While in theory using a set standard array would be even easier, I think there is enough complication with new players wrapping their heads around the cumbersome two step process of deriving bonuses from scores even with the scores being things they rolled with their own hands and (sort of) understand the source of. Bombarding people with strange arrays of mysterious numbers right out the gate and then making them translate them into a derived array of bonuses just makes the game feel more weirdly math intensive than it is.

Disparity between scores is not a major problem with most players, particularly new ones. Fundamentally it is a class (and subclass) based game, so different players are doing different things. It's only when you get a character who is actually bad at what should be their core talents or a character who, through overpowered ability scores, is much better at things they don't specialize in than mediocre specialists that disparities really start to weigh on people. On balance I still think it's better for new players to just roll stats, even accepting that they might grow a little unhappy with them.

At the point where someone has a grasp of the game suitable to using arrays they would probably be happier just creating their own with point buy. Personally I consider unrolled stats cheating, but to each their own.
 

DND_Reborn

The High Aldwin
Jane rolls 8, 11, 14, 10, 17, and 15.
Jill rolls 13, 10, 13, 13, 13, and 10.
Joe rolls 11, 11, 13, 8, 12, and 10.
Jason rolls 11, 17, 16, 11, 13, and 15.

Everyone can then pick which of the 4 sets they want to use. Everyone picks Jason because yowzers. The power level of the characters is certainly higher than normal, but the DM can easily adjust for that. You got your RNG, everyone got to pick the stats they wanted, and someone at the table got to be a big dang hero!
(Those are actual rolls I just randomly generated.)
The problem with this approach is you get higher ability scores than 4d6, drop lowest, already generates.

Now, if you want that, then it isn't a problem of course. ;)

FWIW, the "standard array" for 4d6, drop lowest is actually 16, 14, 13, 12, 10, 9.

If you have a "standard" party of 4 players, each rolling, the "highest (standard) array" is instead: 16, 15, 14, 13, 11, 9.

Comparing to the standard array (15, 14, 13, 12, 10, 8), we see 4d6, drop lowest increases the highest and lowest only (15 to 16, 8 to 9) and the middle scores remain the same. Having four players all roll 4d6, drop lowest and then take the best set among them also increases all the middle scores (14 => 15, 13 => 14, ... 10 => 11). The table below shows them in comparison:

1660176845986.png


Of course, if you have more players, the rolls will generally be higher. Also, if one player happens to get really lucky (like a player in my first d20 game, he rolled 16, 18, 17, 14, 13, 13), then your whole party will be very powerful...

So, nothing wrong with such methods, just food for thought. :)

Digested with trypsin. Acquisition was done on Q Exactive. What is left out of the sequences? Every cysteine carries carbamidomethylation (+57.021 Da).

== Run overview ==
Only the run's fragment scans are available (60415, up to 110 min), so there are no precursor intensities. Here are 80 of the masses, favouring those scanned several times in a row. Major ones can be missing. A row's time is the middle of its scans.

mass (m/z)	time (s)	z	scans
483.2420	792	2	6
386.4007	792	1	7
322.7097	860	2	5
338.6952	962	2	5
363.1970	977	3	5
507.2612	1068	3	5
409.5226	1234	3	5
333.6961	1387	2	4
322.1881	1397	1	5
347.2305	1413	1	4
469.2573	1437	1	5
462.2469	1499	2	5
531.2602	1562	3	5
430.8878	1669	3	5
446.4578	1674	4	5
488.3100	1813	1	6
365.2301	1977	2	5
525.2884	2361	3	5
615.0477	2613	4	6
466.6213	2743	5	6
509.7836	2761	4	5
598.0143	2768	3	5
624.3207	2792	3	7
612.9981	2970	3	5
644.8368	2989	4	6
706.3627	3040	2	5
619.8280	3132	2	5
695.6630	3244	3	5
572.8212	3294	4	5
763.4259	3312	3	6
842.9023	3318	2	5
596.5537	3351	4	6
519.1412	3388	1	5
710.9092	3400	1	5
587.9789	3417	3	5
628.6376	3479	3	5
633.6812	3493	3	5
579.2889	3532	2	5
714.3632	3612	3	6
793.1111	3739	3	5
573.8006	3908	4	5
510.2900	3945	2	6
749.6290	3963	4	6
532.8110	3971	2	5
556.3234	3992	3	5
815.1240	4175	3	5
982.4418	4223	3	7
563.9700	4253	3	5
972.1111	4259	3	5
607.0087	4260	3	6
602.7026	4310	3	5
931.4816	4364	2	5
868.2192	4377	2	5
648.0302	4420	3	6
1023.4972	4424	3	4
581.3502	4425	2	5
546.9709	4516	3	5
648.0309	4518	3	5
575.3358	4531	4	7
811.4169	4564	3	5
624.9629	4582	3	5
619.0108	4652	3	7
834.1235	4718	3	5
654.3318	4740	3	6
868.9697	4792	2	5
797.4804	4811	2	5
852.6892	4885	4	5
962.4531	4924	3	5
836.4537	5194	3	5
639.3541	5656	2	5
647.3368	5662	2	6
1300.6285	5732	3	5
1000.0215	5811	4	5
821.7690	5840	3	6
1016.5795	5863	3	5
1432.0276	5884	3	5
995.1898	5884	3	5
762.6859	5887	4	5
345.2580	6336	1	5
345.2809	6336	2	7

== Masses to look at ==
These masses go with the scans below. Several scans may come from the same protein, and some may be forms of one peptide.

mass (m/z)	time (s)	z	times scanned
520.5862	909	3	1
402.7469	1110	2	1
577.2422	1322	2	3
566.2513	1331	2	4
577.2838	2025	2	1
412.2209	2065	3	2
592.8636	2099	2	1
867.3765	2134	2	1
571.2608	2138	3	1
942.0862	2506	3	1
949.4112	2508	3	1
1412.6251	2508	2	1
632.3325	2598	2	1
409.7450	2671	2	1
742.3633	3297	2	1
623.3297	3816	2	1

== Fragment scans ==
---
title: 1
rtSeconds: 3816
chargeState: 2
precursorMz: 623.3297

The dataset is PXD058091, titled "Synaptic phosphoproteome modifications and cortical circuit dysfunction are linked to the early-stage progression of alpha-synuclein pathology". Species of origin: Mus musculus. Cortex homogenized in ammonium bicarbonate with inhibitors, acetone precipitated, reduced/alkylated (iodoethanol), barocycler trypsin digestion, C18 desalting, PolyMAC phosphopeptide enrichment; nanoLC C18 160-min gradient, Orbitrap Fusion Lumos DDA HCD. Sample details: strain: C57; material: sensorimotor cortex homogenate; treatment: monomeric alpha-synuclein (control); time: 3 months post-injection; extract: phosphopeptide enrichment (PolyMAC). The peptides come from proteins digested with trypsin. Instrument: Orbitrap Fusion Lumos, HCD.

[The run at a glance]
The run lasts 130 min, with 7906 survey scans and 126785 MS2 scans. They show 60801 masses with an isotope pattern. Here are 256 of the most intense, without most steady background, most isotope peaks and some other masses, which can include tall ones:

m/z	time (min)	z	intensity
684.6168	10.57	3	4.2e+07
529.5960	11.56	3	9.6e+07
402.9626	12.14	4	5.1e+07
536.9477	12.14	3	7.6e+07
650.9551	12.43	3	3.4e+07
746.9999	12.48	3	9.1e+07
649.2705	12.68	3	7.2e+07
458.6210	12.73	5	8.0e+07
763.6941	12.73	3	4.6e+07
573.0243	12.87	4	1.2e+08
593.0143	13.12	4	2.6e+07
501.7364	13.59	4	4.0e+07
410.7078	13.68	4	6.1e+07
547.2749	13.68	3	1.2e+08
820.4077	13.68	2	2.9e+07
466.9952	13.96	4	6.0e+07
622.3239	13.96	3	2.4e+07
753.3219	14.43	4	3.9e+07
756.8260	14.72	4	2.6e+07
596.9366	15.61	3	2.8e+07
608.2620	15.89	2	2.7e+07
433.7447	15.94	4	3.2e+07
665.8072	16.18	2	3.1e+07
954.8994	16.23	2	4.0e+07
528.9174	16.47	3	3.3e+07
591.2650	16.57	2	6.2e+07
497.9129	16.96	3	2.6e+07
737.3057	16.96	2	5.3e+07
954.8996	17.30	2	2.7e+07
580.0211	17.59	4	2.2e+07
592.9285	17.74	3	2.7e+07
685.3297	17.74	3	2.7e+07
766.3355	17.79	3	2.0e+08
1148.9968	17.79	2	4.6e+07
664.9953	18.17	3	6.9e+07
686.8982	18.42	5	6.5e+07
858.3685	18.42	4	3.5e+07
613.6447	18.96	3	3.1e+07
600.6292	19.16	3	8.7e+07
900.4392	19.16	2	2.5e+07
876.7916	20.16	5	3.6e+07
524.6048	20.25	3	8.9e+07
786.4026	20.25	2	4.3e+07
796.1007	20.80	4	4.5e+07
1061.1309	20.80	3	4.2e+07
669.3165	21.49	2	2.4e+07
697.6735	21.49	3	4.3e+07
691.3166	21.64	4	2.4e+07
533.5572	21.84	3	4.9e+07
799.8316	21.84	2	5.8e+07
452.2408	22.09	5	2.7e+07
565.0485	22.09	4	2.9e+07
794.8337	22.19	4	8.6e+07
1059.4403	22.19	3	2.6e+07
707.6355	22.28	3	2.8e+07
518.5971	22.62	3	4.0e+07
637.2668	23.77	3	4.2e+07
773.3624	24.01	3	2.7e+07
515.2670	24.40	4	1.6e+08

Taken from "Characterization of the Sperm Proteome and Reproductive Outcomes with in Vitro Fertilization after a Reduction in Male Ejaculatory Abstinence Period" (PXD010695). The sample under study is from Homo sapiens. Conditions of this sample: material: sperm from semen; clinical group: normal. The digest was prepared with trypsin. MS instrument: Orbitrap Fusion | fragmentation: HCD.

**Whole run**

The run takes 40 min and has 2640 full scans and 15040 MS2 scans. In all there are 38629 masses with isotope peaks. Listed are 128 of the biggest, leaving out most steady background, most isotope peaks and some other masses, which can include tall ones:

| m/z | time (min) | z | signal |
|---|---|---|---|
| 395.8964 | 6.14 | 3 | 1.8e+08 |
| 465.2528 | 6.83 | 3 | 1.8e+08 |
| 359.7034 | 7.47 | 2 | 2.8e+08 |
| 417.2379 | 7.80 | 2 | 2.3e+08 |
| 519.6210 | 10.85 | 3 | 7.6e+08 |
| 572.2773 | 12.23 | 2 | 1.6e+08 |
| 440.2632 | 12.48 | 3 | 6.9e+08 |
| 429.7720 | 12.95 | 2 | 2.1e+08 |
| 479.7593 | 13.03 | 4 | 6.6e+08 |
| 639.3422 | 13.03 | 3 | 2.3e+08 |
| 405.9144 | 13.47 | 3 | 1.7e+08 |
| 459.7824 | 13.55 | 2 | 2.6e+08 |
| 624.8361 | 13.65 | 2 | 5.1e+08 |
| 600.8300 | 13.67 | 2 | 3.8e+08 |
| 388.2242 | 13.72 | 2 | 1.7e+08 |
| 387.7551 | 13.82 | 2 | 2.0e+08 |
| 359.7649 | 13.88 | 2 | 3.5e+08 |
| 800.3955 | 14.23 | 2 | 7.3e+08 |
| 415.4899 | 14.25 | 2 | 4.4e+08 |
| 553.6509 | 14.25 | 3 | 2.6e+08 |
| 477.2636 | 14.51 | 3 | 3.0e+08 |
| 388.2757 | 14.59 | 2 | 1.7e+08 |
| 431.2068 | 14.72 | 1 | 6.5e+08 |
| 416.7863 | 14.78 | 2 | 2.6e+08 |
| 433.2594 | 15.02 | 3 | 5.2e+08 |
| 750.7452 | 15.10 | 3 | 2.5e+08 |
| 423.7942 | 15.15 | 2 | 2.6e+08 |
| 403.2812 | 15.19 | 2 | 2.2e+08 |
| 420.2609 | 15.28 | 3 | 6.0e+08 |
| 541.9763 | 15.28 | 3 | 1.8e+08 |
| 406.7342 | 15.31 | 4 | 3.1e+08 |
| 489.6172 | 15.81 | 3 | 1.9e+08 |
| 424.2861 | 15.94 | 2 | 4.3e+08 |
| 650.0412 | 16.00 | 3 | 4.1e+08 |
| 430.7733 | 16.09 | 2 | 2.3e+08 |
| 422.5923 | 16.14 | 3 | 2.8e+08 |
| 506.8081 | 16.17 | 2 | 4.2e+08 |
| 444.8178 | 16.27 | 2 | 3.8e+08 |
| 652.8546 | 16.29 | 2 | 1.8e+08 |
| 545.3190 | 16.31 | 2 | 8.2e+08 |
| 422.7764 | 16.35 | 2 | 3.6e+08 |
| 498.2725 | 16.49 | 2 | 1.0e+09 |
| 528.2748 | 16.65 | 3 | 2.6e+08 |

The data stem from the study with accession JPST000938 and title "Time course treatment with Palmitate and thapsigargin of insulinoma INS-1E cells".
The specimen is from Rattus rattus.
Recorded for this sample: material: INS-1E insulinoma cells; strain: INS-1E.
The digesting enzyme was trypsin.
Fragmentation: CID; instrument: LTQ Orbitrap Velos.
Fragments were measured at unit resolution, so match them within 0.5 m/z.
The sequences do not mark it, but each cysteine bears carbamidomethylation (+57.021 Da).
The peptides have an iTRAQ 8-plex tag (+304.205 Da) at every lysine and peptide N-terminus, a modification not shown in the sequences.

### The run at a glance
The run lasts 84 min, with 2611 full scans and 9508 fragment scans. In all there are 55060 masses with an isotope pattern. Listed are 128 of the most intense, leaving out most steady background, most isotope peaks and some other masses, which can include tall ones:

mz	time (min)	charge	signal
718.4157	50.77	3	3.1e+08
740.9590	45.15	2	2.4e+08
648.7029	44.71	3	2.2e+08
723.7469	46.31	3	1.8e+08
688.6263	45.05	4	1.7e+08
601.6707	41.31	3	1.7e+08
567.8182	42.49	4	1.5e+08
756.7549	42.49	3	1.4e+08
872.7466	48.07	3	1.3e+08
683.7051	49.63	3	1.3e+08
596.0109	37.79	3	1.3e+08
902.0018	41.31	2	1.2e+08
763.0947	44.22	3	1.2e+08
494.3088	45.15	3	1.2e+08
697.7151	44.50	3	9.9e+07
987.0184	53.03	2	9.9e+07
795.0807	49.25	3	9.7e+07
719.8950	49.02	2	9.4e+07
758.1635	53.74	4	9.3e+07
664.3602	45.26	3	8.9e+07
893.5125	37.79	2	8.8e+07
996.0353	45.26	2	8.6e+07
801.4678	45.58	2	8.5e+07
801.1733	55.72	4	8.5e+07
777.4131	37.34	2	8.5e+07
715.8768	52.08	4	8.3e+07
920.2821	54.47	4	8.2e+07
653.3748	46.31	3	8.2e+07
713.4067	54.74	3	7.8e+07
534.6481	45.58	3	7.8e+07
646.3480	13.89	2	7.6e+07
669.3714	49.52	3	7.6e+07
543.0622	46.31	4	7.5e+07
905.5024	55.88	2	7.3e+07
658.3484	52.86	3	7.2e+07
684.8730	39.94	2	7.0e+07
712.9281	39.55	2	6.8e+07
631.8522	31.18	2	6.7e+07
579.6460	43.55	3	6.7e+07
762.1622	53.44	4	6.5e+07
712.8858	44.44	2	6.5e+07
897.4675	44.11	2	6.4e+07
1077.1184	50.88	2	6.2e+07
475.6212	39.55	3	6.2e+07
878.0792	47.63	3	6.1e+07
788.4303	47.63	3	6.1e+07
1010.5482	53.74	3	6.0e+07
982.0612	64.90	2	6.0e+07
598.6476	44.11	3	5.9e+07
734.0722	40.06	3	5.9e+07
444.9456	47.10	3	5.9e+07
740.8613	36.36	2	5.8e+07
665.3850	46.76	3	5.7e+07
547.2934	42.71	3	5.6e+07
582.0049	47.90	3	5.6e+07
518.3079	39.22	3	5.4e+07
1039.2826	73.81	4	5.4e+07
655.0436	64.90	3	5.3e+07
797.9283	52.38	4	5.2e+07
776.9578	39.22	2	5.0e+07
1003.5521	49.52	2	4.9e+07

The problem with this approach is you get higher ability scores than 4d6, drop lowest, already generates.

Now, if you want that, then it isn't a problem of course. ;)
It's not that I want higher stats, but it's pretty easy for a DM to adjust encounters to a slightly higher power level, and it can present a fun choice when at least two player rolls are similar.
 

delericho

Legend
I've gone through loads of stat generation methods over the years. My ultimate conclusion was that I never found one I was particularly happy with - random methods tended to throw up too many disparities within the party, while point buy (and, worse, standard arrays) led to cookie cutter characters.

So eventually I decided not to worry about it. :)

Of my recent campaigns, two used the standard array, and one used a choice of a few array options. My next campaign will likely have the players each roll 4d6-drop-lowest once or twice each, going around the table until we have six stats, and everyone using that.

But possibly the one I found I liked the most, which I used in late 3.5e, Star Wars Saga, and a few other games of that era, was to give each player a choice:

  • Roll 4d6-drop-lowest. You get to reroll if your net bonus is (IIRC) +1 or less, or if your highest stat is 13 or less, but otherwise you're expected to play the character generated as-is, and play in good faith - no suiciding a 'bad' character! Or...
  • Use 28 point buy using the point costs in the 3.5e DMG. Or...
  • Use the fixed array: 16, 15, 13, 12, 10, 8.
(I haven't updated this method to 5e, largely because the point buy system is so different. Plus, with my current group adding that choice is probably not ideal at this stage.)

The logic underlying the choice is that the rolled method is on paper the best, in that your stats will probably be highest. But because you don't get to choose, there's not as much scope for optimising. Conversely, point buy gives the most control, and most scope for optimising, but is on paper the weakest. And the fixed array lies in the middle.

One last note: if doing point buy in 5e, my strong inclination these days would be to roll the racial ability score adjustments right into the point buy - so grant a number of extra points to spend, and allow stats of up to 17 to be bought.
 

DND_Reborn

The High Aldwin
Yeah, I have probably experimented with over a hundred (no kidding) methods. Part of my problem is after so long, with so many PCs over so many editions--they just start to feel the same, anyway.

I've settled on different options, but my favorite for 5E is 3d8, take the MIDDLE roll, plus 7. This gives you a range of 8 to 15 like the point-buy and standard array methods, clustering the rolls around 12-13.

One last note: if doing point buy in 5e, my strong inclination these days would be to roll the racial ability score adjustments right into the point buy - so grant a number of extra points to spend, and allow stats of up to 17 to be bought.
I agree. Floating scores aren't a good idea IMO, but the problem is rolling those into point-buy works, and you can always boost the standard array, but how do you incorporate them into the rolling method? I've looked into it, and I think rolling 7 or even 8 scores, and then using the best 6, does this effectively.